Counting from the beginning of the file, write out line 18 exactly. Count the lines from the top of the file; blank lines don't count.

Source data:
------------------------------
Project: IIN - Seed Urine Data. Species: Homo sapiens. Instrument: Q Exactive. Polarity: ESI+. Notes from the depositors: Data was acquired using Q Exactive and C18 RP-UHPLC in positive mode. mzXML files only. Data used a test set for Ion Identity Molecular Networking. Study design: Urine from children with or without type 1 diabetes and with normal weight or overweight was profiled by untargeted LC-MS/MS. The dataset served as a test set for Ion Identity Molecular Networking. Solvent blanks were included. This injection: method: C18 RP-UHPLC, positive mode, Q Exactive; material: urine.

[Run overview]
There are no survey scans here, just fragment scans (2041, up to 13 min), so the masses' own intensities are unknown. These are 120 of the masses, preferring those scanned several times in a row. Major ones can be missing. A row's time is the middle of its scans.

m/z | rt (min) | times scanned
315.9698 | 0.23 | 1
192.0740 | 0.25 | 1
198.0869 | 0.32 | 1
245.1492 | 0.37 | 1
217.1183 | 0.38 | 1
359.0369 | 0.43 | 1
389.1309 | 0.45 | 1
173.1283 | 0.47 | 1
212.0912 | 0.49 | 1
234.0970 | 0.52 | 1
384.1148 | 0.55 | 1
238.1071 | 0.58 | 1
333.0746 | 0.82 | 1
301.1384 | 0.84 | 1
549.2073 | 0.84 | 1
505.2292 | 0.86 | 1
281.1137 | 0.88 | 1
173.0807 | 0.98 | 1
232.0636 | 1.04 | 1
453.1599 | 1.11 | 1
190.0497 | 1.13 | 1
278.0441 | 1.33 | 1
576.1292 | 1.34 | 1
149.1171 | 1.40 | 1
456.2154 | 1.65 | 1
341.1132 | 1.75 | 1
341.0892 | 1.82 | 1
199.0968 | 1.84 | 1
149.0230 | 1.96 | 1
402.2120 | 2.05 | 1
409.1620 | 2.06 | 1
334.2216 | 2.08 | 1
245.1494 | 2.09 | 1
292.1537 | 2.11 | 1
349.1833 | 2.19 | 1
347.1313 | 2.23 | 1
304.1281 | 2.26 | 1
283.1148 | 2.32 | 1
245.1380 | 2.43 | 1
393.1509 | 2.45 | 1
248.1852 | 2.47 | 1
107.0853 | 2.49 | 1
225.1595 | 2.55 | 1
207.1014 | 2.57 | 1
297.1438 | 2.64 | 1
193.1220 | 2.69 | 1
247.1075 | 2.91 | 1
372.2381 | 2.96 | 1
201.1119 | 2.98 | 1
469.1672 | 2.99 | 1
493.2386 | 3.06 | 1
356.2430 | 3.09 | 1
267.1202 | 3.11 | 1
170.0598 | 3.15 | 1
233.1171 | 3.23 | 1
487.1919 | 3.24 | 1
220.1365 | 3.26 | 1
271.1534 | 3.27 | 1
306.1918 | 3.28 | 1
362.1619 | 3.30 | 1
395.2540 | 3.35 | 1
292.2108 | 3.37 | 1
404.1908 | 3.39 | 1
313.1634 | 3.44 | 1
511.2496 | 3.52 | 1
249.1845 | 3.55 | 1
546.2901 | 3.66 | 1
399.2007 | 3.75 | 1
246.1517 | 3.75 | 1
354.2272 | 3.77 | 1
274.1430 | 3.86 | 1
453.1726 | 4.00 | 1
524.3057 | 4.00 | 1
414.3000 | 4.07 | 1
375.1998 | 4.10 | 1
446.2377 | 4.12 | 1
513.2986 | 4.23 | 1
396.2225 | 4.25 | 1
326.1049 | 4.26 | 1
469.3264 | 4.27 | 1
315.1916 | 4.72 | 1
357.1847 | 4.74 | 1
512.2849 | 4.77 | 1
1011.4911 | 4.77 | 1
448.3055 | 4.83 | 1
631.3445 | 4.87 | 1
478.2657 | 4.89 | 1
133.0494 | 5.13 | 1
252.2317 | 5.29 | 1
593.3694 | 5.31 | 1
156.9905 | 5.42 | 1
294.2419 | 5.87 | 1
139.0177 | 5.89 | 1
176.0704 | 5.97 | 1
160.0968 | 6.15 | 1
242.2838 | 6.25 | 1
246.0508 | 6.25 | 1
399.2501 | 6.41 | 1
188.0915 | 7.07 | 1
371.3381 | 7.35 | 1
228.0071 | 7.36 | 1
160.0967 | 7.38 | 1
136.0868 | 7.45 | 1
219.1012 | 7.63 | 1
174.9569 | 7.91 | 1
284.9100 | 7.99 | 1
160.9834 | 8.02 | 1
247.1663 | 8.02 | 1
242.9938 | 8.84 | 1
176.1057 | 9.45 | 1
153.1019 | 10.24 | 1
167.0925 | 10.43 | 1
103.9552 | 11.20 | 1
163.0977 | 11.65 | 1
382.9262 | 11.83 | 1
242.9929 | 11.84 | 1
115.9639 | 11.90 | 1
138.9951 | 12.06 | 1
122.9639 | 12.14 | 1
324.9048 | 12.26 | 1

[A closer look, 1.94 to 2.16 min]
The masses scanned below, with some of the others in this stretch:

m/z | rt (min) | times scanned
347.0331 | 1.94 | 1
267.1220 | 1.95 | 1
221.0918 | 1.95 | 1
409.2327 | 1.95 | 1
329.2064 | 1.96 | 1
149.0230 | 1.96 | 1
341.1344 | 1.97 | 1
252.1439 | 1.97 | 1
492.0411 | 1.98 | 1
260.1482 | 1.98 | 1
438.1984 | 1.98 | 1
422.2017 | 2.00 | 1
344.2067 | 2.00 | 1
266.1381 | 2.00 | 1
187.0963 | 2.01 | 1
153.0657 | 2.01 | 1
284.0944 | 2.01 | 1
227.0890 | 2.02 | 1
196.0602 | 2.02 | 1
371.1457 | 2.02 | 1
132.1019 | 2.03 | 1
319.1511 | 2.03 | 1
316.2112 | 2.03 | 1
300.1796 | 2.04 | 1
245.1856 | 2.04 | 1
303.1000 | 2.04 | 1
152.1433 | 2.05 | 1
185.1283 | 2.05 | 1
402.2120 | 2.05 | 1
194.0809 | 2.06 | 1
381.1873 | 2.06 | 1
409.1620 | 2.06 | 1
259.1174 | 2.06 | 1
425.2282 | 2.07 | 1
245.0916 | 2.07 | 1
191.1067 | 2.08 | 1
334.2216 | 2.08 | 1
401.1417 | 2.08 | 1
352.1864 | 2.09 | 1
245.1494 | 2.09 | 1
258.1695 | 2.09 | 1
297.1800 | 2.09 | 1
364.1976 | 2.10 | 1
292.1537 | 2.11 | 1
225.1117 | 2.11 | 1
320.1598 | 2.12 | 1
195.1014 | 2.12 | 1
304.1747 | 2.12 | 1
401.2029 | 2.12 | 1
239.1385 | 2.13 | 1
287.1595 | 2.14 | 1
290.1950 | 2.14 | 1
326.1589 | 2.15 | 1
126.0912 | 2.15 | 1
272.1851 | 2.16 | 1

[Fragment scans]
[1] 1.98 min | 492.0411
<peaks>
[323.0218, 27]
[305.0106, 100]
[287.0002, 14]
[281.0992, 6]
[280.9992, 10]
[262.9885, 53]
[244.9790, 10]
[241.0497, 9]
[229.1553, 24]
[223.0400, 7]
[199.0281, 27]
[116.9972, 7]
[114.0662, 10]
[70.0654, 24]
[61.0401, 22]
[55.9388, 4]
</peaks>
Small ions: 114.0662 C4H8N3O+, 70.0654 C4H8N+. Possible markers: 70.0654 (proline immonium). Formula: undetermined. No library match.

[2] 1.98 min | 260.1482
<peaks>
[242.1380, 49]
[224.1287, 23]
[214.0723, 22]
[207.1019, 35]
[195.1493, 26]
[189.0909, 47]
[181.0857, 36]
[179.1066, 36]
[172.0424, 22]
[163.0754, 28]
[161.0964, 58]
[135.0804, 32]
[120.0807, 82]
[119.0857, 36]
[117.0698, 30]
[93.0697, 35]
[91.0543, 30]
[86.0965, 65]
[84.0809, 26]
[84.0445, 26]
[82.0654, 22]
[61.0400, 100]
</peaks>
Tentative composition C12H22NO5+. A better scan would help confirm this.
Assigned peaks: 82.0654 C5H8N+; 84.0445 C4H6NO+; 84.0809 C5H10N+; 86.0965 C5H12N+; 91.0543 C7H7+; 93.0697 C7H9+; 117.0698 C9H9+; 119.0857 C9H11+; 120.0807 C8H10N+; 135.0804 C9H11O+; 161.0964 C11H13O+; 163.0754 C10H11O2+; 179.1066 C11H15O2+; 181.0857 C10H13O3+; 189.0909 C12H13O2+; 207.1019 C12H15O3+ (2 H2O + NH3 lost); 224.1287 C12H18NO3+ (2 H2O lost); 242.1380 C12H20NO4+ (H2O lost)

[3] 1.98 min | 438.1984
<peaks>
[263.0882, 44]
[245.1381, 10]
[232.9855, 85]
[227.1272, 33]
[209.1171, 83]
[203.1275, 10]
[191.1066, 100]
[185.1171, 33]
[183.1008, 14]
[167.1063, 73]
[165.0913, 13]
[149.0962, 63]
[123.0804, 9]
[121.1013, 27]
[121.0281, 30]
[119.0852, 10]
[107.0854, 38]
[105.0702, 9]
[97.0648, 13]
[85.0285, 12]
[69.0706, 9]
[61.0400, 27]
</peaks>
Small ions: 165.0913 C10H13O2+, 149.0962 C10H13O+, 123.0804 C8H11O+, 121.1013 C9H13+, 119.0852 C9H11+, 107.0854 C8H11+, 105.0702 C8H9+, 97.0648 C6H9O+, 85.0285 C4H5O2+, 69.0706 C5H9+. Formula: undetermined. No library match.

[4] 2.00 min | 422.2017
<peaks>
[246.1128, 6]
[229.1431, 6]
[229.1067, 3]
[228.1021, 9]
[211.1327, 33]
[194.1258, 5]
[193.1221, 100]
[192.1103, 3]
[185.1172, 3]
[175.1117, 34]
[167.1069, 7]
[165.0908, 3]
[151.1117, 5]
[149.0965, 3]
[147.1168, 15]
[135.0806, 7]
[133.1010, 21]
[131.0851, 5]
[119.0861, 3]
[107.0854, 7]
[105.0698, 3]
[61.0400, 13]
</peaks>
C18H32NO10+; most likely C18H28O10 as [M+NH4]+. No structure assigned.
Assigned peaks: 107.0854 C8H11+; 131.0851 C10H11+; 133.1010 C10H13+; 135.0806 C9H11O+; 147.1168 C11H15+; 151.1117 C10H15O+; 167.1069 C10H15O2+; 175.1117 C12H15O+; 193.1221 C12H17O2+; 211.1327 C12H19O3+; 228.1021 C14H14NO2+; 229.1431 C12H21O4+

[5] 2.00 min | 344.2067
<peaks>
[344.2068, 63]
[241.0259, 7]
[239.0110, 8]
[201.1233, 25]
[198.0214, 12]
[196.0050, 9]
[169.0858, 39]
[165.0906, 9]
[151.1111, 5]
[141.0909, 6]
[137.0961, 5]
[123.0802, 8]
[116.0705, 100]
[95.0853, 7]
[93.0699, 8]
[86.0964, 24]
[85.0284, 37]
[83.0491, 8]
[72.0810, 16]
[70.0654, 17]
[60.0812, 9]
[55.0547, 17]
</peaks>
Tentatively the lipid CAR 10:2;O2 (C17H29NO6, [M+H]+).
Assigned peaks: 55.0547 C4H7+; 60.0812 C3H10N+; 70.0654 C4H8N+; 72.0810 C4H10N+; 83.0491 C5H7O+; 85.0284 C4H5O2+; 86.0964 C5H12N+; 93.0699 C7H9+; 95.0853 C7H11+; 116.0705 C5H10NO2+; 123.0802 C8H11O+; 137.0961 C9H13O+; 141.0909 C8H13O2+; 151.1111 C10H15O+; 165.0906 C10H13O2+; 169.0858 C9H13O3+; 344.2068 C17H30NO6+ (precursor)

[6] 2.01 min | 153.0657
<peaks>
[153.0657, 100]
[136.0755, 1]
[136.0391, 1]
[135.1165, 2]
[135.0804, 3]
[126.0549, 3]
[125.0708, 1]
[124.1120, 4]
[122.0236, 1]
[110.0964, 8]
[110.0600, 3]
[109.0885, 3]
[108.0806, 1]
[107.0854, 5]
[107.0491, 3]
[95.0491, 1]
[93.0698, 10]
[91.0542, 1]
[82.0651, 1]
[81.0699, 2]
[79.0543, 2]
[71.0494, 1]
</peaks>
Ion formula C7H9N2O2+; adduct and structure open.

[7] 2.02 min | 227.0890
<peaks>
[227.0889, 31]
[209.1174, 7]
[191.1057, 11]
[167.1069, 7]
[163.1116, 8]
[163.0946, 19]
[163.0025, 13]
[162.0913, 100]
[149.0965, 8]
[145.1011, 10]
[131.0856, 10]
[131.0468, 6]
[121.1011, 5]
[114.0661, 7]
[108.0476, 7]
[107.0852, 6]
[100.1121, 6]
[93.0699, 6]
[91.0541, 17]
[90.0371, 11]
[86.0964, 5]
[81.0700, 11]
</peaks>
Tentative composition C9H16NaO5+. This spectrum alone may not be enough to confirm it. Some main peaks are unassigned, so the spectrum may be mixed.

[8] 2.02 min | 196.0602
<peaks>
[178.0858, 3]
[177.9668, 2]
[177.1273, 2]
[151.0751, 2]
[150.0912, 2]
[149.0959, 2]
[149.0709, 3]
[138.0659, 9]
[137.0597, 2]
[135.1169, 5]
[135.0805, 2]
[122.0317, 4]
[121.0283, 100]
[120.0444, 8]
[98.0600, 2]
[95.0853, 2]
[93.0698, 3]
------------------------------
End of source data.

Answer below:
301.1384 | 0.84 | 1